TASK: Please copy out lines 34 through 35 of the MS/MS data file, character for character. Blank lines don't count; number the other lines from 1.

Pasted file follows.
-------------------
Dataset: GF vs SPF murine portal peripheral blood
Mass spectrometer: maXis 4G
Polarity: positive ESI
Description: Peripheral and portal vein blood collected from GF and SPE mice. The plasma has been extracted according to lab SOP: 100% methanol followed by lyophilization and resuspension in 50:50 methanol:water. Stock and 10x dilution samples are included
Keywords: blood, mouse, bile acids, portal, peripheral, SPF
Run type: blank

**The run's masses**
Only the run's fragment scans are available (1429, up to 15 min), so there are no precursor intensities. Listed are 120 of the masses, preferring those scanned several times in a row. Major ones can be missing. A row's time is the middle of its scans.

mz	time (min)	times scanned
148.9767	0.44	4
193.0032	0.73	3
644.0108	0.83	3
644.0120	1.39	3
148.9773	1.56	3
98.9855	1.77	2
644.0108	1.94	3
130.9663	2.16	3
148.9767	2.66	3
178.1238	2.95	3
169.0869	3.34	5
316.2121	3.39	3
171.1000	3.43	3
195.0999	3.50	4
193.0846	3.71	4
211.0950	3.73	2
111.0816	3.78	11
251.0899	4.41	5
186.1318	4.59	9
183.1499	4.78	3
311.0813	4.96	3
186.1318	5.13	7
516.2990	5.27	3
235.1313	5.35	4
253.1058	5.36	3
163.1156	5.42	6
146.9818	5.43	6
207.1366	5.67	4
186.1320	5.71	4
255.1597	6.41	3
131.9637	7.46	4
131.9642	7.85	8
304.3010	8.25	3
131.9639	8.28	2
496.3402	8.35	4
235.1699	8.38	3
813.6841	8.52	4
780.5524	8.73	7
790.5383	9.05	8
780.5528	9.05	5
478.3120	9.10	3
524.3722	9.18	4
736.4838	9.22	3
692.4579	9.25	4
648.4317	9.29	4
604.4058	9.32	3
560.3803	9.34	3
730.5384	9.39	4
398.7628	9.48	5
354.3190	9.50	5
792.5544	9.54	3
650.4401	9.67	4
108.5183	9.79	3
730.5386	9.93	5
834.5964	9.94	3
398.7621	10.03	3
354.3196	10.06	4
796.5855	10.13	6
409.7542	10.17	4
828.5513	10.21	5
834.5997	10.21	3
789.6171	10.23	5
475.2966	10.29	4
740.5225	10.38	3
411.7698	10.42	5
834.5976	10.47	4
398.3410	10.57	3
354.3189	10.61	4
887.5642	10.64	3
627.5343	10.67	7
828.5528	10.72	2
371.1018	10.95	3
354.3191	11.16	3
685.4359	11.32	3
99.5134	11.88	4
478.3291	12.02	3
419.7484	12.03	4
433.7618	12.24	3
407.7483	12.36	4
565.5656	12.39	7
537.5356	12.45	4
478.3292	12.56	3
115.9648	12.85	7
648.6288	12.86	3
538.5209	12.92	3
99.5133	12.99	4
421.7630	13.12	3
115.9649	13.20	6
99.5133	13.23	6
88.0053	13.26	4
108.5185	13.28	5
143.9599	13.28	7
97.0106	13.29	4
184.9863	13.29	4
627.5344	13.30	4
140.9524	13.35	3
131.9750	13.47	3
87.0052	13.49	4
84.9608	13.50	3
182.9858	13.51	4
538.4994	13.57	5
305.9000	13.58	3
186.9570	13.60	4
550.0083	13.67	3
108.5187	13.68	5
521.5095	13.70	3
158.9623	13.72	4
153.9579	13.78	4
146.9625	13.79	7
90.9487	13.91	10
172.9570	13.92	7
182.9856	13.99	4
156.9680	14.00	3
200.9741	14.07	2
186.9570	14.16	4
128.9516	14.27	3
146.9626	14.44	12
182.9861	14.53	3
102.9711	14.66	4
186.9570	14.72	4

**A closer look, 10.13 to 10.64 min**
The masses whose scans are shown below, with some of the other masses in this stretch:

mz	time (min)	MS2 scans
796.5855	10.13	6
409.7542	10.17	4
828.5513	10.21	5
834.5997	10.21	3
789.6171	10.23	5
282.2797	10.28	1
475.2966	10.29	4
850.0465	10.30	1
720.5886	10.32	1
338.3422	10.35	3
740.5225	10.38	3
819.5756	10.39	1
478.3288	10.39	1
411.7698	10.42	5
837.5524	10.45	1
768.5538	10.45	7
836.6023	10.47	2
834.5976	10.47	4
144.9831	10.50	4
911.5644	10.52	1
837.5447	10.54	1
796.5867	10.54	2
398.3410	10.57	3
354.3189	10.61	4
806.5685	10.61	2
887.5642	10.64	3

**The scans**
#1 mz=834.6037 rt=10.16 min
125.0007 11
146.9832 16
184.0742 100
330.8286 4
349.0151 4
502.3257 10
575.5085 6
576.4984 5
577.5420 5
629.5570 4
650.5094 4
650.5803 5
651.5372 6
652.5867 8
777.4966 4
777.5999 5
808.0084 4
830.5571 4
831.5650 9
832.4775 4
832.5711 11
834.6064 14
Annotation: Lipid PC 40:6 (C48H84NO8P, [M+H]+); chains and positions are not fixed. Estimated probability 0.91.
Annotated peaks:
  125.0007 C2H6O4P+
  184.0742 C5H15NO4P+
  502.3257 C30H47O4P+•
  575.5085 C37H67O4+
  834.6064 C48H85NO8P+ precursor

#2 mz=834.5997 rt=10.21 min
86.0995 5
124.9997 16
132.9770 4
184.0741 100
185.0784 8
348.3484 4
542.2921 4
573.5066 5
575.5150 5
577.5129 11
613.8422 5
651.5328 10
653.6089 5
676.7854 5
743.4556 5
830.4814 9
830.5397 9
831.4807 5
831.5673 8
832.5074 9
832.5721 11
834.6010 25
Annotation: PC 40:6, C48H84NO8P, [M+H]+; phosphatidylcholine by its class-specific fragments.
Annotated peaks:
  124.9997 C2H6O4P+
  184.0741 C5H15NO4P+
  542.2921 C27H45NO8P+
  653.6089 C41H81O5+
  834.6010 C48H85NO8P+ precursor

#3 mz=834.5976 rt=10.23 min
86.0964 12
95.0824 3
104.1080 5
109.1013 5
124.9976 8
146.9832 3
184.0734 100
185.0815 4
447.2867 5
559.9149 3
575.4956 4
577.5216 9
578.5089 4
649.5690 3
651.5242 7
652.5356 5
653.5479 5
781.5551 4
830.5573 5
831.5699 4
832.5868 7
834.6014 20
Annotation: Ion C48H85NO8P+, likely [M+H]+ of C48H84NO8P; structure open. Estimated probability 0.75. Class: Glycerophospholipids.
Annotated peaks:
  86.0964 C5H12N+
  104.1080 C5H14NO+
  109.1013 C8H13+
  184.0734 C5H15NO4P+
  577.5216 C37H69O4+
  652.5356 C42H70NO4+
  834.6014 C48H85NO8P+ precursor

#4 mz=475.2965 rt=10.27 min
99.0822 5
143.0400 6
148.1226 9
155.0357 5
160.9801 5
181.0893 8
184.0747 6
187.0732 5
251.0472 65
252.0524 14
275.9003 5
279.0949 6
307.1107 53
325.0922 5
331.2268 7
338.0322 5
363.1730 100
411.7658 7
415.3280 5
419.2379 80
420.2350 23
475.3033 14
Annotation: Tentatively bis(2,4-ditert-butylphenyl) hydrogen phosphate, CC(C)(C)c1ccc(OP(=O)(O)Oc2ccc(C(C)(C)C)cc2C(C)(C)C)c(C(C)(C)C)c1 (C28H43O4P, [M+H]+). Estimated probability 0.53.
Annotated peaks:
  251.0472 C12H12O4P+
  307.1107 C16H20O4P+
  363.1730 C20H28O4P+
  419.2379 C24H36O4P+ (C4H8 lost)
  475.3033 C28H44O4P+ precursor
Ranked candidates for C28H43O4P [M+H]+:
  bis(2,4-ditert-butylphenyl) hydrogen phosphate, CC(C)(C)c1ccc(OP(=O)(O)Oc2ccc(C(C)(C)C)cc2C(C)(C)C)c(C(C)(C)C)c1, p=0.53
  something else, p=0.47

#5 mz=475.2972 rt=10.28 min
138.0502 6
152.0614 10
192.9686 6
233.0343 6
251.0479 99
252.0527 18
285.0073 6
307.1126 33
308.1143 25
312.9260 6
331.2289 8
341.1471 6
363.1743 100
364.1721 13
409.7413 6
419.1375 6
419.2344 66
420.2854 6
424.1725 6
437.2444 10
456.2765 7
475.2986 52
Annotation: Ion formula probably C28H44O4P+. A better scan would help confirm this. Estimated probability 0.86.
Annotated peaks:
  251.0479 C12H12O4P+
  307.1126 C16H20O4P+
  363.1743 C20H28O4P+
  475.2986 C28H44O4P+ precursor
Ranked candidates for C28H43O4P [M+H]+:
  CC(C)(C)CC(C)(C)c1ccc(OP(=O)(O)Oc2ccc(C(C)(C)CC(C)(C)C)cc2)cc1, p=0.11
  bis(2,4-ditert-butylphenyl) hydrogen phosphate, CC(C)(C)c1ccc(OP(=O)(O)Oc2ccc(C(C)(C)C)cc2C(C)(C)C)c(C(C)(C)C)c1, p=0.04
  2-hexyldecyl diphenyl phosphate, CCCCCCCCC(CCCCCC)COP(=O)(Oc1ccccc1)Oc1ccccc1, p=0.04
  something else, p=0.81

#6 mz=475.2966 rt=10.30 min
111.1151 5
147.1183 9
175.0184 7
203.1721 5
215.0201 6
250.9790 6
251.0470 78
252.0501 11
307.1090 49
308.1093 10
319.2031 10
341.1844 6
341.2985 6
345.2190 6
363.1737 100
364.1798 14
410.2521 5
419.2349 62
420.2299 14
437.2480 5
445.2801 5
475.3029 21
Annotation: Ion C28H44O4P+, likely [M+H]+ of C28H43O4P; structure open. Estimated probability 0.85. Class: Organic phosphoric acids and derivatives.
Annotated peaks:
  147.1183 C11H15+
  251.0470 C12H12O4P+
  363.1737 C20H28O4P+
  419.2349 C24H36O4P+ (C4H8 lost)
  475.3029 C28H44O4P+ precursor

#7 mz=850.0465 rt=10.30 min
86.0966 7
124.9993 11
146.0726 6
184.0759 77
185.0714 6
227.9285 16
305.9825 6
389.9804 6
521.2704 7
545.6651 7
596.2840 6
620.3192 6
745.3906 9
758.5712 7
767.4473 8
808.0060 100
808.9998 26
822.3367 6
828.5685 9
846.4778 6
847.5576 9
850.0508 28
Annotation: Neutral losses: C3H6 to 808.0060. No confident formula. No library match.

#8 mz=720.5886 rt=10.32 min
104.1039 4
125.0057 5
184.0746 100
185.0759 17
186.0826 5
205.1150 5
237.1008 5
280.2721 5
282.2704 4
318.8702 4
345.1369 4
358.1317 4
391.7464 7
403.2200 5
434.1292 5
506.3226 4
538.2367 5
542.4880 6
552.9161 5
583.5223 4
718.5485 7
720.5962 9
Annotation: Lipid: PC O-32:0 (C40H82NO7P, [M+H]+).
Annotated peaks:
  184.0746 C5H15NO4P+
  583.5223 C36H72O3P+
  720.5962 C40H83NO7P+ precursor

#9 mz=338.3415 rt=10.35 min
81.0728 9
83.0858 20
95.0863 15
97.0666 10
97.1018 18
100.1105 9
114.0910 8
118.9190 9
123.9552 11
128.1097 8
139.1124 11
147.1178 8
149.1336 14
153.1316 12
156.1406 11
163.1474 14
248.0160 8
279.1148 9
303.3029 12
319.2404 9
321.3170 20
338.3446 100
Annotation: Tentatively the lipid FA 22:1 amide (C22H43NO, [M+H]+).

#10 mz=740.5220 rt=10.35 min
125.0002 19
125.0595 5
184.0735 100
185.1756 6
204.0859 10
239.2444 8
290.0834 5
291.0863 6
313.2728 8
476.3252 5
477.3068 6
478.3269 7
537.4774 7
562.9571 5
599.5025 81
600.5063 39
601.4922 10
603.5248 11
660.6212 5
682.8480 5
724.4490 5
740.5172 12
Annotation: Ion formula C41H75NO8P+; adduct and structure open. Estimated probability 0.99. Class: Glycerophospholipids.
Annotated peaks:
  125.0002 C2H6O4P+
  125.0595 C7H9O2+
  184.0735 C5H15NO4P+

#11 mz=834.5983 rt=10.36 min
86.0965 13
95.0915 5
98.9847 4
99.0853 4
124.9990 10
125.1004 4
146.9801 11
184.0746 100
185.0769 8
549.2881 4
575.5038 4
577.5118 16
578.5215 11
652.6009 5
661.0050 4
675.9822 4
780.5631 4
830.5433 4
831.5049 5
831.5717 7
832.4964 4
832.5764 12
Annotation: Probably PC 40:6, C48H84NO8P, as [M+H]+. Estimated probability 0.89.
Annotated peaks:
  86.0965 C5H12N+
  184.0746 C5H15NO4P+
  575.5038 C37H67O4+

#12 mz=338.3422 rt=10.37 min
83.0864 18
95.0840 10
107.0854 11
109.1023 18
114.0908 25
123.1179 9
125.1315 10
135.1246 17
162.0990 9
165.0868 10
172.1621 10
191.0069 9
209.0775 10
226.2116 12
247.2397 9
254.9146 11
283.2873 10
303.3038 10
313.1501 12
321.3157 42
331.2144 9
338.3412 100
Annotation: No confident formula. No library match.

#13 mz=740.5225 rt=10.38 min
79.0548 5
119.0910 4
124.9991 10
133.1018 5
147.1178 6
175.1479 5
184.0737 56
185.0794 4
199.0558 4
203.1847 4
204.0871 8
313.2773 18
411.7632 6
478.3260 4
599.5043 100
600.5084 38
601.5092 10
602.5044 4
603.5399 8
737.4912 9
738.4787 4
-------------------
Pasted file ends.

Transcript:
253.1058	5.36	3
163.1156	5.42	6